Working together to reduce graffiti…and fear
After a six-year eradication campaign, it might be hard to find graffiti in St. Louis Park. And what does appear quickly vanishes, thanks to the city’s Graffiti Reduction Initiative
By Becky Lewis
Tech Beat Magazine
It lines tunnels, bridge abutments, alley walls. It covers road signs and obscures vital information. It exposes small children to ugly words.
It is graffiti. And it isn’t art.
“Graffiti scares people. It doesn’t matter if it’s gang-related or not, it makes people feel unsafe,” says Lt. Lori Dreier of the St. Louis Park (Minn.) Police Department. “Our mayor, Jeff Jacobs, has said, ‘If you think this is art, then sign it and we’ll come talk to you.'”
But after a six-year eradication campaign, it might be hard to find graffiti in St. Louis Park, signed or unsigned. And what does appear quickly vanishes, thanks to what started as a grassroots campaign that has grown to a sophisticated cooperative effort between a number of Minneapolis suburbs and includes a reporting system, a searchable database and a website. Dreier says the basics of the campaign include rapid cleanup, tracking patterns related to where graffiti appears, and information sharing with St. Louis Park residents and neighboring communities. She characterizes the city’s Graffiti Reduction Initiative as a simple way to solve a problem by effectively using existing technology.
The effort started in 2007 due to an increasing number of reports from community members concerned about graffiti. At that time, incidents involving graffiti received the same code as other property damage, so there was no way to accurately determine the extent of the problem.
St. Louis Park PD started on the path to a solution by meeting with all the involved stakeholders, including the city’s Parks and Recreation and Public Works departments, and requesting their cooperation in a mandatory reporting effort. The department launched a public education campaign, asking community members to file reports and offering them help with cleanup. St. Louis Park PD also developed partnerships with the local railroad and utility companies to ensure those entities participated in the cleanup effort.
“Our Public Works department became chemists and found out the best ways to clean various surfaces, so they could in turn help out the homeowners,” Dreier says.
By the end of the first year, the city of 45,000 had documented 710 incidents of graffiti, some of them involving “art” that had existed for years. Six years later, the number of incidents reported annually has declined to around 150.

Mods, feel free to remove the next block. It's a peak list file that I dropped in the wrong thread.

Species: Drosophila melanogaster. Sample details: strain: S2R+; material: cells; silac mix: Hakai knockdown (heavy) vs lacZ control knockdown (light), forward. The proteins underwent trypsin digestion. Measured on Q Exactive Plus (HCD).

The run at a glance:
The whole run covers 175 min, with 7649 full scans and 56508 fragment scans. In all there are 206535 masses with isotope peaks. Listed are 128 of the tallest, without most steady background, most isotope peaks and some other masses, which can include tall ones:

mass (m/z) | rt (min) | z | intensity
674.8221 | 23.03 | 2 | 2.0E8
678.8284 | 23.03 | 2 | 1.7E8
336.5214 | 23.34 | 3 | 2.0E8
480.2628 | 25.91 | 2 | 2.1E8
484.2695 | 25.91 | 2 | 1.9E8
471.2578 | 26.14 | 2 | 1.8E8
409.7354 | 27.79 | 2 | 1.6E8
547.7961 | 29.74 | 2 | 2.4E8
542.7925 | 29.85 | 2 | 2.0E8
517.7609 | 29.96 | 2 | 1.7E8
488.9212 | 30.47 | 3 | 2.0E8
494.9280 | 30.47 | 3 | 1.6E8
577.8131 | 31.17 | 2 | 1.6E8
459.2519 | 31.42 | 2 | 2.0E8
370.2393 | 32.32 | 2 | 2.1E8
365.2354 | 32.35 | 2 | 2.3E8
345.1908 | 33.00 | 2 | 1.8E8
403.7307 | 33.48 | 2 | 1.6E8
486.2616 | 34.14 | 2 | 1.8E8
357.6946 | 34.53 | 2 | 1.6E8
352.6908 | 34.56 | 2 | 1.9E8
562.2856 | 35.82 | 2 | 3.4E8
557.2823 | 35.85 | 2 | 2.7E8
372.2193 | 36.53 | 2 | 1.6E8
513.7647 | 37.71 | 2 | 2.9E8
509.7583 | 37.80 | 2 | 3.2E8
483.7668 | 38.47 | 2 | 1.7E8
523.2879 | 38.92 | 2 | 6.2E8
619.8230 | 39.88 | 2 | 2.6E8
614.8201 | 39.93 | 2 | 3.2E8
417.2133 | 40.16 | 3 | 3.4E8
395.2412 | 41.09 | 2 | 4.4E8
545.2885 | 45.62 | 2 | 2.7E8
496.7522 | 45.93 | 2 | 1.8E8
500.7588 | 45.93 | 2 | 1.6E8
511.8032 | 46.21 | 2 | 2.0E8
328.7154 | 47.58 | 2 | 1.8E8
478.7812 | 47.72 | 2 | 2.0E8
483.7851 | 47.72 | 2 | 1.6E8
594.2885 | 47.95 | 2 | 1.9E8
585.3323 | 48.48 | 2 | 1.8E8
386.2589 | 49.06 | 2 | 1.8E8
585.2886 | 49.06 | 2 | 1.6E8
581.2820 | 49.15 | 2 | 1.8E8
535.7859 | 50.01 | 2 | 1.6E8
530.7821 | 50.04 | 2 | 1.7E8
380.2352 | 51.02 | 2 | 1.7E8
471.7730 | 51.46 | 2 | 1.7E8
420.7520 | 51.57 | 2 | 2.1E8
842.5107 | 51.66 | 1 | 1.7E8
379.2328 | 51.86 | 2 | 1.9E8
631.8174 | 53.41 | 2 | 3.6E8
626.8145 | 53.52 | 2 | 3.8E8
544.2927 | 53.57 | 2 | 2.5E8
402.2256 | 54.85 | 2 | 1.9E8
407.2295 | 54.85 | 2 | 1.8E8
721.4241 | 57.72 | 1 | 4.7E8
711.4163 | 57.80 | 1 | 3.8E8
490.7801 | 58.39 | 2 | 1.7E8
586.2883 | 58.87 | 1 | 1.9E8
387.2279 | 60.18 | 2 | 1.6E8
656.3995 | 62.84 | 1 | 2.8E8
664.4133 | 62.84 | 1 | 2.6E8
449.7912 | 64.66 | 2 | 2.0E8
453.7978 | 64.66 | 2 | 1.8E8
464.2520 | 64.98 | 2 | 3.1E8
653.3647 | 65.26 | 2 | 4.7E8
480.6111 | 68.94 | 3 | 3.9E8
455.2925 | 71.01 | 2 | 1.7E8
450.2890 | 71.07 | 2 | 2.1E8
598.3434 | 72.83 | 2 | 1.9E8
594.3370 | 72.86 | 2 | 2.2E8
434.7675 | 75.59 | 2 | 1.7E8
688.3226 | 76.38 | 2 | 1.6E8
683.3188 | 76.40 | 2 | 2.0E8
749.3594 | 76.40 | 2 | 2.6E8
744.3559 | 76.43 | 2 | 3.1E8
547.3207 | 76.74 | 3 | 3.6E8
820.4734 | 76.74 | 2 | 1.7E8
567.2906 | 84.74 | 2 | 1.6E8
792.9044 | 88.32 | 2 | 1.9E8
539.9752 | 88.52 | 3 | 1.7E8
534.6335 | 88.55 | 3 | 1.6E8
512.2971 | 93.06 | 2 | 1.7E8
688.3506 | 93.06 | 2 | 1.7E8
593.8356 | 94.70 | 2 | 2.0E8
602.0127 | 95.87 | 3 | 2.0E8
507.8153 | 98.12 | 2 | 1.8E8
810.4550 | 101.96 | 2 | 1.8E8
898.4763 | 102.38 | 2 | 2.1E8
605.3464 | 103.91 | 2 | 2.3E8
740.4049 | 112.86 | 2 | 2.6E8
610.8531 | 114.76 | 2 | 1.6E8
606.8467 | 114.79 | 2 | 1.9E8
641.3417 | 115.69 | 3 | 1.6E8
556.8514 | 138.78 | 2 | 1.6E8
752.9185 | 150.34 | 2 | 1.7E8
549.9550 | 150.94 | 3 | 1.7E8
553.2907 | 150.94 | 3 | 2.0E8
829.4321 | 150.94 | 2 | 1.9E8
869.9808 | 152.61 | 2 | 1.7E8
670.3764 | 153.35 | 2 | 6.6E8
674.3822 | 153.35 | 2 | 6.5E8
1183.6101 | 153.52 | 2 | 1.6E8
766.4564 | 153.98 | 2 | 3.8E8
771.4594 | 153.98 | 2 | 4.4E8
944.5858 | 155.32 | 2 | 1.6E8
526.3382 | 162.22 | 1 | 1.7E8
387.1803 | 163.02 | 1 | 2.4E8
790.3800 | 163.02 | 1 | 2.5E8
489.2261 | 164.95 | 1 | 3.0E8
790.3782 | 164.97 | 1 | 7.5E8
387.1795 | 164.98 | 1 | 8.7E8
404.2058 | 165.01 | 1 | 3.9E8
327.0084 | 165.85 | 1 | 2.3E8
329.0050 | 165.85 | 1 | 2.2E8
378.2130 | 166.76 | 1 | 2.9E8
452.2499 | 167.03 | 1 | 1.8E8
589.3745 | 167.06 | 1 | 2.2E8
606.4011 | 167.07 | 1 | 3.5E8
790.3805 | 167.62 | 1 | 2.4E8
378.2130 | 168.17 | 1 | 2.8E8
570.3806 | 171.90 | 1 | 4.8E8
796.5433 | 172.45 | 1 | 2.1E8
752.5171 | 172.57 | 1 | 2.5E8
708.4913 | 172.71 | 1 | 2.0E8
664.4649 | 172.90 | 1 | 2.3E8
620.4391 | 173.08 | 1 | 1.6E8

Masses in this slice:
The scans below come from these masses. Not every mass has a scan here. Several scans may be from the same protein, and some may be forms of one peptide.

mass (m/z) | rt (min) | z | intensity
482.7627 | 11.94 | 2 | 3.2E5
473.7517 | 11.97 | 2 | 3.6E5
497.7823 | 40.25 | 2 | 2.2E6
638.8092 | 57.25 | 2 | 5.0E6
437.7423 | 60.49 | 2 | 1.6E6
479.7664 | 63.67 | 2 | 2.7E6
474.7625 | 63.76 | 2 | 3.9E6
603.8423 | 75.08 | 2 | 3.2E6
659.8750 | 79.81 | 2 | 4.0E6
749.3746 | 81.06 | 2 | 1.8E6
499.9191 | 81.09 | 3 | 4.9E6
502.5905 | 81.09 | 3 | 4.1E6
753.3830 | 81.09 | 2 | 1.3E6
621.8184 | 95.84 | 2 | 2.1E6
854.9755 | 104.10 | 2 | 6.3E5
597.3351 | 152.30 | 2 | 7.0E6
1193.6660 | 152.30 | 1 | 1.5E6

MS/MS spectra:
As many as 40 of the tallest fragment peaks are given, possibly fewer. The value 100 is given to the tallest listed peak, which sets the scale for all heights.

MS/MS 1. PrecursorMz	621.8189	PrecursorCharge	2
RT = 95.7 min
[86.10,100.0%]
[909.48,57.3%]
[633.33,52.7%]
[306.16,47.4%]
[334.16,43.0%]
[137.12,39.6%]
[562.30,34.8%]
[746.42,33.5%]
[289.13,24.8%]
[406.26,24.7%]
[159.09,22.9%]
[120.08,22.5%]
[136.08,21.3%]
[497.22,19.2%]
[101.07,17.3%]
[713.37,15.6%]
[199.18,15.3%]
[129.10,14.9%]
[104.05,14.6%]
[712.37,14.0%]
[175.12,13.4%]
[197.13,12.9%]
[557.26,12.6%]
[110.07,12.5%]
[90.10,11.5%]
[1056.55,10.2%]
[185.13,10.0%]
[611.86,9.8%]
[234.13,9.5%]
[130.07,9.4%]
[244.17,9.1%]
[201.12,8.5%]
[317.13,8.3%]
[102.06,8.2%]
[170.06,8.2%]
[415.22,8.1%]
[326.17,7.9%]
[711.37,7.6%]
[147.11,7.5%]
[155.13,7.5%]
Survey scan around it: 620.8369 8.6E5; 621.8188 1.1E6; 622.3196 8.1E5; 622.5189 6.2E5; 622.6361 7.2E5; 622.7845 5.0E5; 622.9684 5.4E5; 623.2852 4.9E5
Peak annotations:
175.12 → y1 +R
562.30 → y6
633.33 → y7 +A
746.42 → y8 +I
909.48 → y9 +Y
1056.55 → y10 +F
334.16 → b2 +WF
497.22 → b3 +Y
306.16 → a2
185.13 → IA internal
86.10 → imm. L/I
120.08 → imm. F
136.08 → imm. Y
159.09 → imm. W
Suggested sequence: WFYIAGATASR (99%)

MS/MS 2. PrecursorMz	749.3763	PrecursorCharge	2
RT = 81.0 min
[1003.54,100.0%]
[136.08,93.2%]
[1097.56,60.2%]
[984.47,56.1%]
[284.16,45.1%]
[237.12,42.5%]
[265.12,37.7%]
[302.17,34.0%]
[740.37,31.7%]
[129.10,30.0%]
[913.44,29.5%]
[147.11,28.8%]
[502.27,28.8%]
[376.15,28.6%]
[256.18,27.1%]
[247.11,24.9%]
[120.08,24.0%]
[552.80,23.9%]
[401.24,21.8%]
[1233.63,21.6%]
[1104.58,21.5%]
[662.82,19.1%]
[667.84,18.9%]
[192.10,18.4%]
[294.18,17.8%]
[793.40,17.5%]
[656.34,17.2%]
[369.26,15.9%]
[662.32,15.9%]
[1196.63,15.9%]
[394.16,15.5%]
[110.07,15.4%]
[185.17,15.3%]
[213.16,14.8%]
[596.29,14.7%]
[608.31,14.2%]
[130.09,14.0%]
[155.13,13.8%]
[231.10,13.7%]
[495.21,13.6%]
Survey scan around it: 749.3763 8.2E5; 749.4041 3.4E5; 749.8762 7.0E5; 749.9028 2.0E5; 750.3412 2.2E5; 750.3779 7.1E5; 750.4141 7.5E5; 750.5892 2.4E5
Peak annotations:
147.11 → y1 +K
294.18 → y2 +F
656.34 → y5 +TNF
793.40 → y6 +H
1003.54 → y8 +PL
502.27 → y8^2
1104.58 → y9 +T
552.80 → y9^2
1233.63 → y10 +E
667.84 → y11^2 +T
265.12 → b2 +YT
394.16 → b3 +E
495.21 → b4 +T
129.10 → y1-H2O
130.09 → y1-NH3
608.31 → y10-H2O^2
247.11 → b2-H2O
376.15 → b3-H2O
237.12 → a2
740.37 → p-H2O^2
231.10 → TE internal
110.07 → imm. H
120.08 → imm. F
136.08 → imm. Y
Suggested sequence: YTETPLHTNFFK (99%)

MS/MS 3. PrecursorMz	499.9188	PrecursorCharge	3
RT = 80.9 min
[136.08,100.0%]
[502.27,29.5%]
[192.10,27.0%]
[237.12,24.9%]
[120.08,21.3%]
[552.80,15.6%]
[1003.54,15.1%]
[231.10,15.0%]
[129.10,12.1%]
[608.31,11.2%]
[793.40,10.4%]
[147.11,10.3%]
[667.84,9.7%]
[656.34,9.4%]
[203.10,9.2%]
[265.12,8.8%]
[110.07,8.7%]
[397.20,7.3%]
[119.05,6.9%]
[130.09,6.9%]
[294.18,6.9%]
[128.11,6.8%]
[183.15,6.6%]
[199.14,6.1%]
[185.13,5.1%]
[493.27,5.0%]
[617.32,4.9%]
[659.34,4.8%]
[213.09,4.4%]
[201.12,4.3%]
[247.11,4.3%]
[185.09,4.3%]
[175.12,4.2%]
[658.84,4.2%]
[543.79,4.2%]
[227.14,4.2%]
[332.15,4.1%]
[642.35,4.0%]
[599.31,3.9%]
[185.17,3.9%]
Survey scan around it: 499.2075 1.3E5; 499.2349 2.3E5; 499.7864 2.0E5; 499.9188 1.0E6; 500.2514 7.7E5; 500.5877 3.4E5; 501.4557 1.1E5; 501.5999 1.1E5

The campaign proved so effective that St. Louis Park decided to push it out it to the neighboring suburbs, spearheading the West Metro Graffiti Reduction campaign. That effort now encompasses the majority of Hennepin County, the largest county in the state, and covers nearly 100 square miles of suburban Minneapolis. Minneapolis and the Three Rivers Park District are participating in the West Metro group and are members of Graffitinet©.
With approximately a half-dozen communities involved in the West Metro effort, the group needed a more sophisticated tracking system than the Microsoft®Excel spreadsheet initially used in St. Louis Park. That led to the creation of a secure database and website called Graffitinet, and the communities involved shared the development costs via subscriptions of $500 each.
On Graffitinet, participating jurisdictions can post photos and define other characteristics to help track “taggers,” or graffiti painters, from one area to another. Rather than put in details about possible suspects, the agencies simply list “yes” or “no” under suspect, with a contact number, ensuring no private data could be found in the event the site is ever hacked. Officers who are looking for a certain “tag” can sign up to receive an email alert if a new entry includes that information. A tag is a mark, picture or nickname with which some graffiti painters sign their work. The database also includes location information using Google maps, as well as damage estimates if available.
“To date we estimate that the total cost of graffiti cleanup is $359,000 [West Metro Group] with our single biggest case totaling $15,000 and the person convicted continues to make restitution payments to the city. That includes more than $100,000 in 2007 alone,” Dreier says. “The cleanup costs have declined as the amount of graffiti has declined, and we’ve also begun covering some large or frequently vandalized targets with an anti-graffiti coating, so anything they use just wipes off. There’s an expectation that we don’t want to see this in St. Louis Park and the whole community is on board with that. One of our goals was sustainability, and we’ve achieved that. It’s just part of the culture now.”
She adds that the question she hears most when speaking about the effort is, “How did you get everyone involved? The answer is we had a core group dedicated to the graffiti fight and we all pledged to work together. The process could be used for any kind of problem. The problem might change, but the process would stay the same. As long as there is an initial commitment to it, you just let it flow from the top down and the problem takes care of itself.”
The St. Louis Park Graffiti Reduction Initiative, the subject of a presentation at the June 2013 National Institute of Justice (NIJ) Technology Institute for Law Enforcement, received a Community Policing Award from the International Association of Chiefs of Police in 2008 and a Hubert Humphrey Institute Award for Innovation in 2009. For more information, contact Lt. Lori Dreier at (952) 924-2131 or firstname.lastname@example.org. For more information on the NIJ Technology Institutes, contact NIJ Senior Law Enforcement Program Manager Mike O’Shea at (202) 305-7954 or email@example.com.